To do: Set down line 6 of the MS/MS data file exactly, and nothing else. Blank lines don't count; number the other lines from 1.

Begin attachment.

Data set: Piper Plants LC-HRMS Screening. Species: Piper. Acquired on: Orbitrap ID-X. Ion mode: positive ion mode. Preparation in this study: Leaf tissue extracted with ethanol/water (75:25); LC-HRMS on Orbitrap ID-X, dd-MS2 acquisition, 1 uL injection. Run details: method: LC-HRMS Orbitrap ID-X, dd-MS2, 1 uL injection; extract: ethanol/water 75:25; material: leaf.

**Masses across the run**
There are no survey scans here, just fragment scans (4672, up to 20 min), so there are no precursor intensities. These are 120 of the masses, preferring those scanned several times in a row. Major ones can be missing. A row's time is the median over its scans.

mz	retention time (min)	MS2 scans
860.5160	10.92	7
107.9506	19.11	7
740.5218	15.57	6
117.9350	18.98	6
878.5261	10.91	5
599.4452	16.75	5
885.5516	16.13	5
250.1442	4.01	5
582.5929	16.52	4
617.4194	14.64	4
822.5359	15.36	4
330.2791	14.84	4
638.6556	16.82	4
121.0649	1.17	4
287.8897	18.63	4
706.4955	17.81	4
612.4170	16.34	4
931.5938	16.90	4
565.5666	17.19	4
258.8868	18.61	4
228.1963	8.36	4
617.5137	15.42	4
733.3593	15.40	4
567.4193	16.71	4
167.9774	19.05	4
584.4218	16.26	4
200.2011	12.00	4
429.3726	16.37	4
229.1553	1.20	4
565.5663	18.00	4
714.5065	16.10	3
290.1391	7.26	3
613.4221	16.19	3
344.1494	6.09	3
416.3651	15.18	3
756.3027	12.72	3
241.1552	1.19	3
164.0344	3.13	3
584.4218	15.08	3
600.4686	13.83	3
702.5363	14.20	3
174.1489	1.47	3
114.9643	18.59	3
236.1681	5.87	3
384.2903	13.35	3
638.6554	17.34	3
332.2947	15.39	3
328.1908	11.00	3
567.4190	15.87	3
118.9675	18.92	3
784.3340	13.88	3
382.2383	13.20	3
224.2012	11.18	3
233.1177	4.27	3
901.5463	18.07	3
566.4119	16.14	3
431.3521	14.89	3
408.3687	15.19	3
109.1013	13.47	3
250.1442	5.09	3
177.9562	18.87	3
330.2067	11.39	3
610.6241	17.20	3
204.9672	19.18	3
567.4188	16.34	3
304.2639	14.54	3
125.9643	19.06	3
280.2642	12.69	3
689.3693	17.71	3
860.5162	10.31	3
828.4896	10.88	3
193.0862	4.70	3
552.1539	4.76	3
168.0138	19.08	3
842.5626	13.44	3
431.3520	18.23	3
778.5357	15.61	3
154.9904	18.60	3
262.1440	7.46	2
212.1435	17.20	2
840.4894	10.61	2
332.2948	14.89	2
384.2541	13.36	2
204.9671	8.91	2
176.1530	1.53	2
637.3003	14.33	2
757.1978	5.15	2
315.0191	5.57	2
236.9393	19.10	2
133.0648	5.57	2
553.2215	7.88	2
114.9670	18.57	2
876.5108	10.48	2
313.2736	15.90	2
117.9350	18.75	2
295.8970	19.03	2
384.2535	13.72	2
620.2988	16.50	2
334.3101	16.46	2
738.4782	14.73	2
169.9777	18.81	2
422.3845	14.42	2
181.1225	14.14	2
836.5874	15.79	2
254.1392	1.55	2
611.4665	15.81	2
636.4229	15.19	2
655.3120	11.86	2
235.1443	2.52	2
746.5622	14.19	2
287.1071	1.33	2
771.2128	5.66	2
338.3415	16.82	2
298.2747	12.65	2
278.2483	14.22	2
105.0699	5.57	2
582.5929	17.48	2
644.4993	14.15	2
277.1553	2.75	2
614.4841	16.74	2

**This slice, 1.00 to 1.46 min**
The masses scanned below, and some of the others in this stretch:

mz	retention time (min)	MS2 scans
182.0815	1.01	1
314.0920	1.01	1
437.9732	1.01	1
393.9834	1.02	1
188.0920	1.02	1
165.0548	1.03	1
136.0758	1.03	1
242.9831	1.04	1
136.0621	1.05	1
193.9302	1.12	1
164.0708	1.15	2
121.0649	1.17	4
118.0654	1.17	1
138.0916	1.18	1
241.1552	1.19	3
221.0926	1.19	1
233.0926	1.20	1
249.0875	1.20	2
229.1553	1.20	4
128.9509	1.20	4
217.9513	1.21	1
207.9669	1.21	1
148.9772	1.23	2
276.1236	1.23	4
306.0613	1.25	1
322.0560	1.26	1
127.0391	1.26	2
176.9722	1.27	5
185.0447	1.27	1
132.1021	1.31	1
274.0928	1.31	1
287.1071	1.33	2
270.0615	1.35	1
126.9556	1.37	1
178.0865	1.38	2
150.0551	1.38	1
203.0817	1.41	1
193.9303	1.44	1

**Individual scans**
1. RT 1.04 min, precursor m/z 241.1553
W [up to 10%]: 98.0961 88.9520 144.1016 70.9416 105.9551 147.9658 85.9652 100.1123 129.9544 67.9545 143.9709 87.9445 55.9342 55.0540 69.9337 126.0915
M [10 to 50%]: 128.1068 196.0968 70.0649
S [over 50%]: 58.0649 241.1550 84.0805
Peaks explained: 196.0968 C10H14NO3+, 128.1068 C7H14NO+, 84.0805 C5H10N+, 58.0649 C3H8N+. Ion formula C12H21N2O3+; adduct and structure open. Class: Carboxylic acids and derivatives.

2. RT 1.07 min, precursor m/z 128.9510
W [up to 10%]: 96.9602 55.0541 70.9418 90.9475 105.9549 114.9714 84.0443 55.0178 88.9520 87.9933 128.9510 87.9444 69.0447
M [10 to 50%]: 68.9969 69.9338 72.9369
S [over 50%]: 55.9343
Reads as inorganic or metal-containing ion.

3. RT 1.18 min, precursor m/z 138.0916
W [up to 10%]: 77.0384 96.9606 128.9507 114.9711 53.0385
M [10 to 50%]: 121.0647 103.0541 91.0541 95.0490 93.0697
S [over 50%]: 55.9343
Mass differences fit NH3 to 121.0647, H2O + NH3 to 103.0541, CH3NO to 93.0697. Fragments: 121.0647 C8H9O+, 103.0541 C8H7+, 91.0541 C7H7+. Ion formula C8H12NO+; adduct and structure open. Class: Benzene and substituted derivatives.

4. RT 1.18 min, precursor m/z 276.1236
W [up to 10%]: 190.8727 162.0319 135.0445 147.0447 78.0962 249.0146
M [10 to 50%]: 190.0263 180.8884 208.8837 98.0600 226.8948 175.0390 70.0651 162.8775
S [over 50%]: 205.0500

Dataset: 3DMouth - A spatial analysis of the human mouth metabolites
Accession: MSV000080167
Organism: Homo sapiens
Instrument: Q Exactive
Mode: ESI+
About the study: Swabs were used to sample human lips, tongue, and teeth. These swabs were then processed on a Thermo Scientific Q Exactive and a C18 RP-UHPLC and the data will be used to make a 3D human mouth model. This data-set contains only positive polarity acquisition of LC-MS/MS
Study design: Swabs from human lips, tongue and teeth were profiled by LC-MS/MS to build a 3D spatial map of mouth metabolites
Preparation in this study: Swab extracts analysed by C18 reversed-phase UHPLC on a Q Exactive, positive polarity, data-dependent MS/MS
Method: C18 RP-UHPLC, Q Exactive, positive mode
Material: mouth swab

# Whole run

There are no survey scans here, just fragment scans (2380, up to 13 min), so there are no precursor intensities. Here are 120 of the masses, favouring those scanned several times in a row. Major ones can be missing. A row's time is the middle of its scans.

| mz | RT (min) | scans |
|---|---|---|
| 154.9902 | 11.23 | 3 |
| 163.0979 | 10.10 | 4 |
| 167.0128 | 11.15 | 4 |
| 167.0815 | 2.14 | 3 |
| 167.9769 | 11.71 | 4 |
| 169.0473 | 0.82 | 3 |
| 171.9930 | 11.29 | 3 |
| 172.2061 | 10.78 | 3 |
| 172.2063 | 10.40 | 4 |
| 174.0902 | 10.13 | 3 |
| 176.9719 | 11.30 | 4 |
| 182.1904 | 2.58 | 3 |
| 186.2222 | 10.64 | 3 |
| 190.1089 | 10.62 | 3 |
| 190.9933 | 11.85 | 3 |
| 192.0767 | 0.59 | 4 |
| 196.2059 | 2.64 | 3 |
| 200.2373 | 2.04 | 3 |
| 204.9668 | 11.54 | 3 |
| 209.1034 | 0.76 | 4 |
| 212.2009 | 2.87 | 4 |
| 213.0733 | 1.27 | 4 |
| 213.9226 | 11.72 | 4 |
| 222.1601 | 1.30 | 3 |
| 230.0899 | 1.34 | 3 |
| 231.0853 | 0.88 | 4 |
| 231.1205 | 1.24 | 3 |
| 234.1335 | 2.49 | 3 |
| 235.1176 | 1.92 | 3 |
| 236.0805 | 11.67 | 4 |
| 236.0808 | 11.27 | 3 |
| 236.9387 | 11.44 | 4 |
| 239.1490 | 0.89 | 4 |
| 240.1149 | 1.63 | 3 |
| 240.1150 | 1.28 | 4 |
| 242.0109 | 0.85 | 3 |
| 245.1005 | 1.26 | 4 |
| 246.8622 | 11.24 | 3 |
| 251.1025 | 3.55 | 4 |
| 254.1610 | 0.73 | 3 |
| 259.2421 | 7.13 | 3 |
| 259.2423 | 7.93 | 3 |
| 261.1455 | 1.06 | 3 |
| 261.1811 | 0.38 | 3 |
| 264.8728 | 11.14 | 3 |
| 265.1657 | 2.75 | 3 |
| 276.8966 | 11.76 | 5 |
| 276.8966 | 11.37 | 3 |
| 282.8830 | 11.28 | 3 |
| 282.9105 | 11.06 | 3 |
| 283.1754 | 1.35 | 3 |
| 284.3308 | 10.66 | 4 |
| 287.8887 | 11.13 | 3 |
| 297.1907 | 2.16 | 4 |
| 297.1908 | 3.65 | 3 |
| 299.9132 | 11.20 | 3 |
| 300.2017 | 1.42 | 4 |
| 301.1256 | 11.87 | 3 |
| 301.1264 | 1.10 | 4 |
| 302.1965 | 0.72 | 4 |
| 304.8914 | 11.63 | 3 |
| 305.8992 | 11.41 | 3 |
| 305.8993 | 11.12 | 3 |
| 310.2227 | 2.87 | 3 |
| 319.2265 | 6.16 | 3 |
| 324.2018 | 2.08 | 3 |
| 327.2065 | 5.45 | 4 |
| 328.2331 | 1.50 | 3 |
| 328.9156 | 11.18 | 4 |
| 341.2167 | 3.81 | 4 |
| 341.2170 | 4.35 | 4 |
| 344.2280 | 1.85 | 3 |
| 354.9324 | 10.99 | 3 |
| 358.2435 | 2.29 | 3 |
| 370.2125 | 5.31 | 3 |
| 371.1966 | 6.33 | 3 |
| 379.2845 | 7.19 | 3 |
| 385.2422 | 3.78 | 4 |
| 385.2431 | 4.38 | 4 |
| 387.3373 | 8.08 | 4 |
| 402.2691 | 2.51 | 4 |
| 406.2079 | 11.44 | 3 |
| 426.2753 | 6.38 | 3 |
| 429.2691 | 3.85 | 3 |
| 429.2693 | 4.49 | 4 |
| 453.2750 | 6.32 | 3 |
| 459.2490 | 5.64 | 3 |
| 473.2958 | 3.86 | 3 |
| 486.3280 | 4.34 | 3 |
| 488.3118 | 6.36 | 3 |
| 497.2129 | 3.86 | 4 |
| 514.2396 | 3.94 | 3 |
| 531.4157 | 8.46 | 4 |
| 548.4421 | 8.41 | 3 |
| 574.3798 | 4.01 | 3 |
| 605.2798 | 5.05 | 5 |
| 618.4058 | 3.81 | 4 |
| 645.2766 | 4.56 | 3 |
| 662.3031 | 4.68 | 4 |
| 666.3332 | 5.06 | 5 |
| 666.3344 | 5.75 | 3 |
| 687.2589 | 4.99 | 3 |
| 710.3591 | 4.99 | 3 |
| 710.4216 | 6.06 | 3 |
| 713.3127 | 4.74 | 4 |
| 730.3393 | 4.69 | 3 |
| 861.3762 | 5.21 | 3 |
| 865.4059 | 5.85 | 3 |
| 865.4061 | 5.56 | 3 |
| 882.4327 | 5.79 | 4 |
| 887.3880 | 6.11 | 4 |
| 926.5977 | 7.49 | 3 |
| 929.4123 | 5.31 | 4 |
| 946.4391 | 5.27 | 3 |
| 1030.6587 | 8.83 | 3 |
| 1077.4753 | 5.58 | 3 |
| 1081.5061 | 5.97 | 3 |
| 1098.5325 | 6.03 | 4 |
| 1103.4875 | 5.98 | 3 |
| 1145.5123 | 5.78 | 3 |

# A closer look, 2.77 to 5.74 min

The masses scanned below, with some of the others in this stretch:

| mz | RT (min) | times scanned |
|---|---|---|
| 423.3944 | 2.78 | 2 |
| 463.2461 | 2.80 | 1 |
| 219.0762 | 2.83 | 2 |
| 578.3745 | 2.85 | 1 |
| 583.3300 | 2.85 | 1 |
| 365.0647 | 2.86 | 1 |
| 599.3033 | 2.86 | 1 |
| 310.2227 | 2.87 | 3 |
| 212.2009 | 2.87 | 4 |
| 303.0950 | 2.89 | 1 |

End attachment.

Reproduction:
107.9506	19.11	7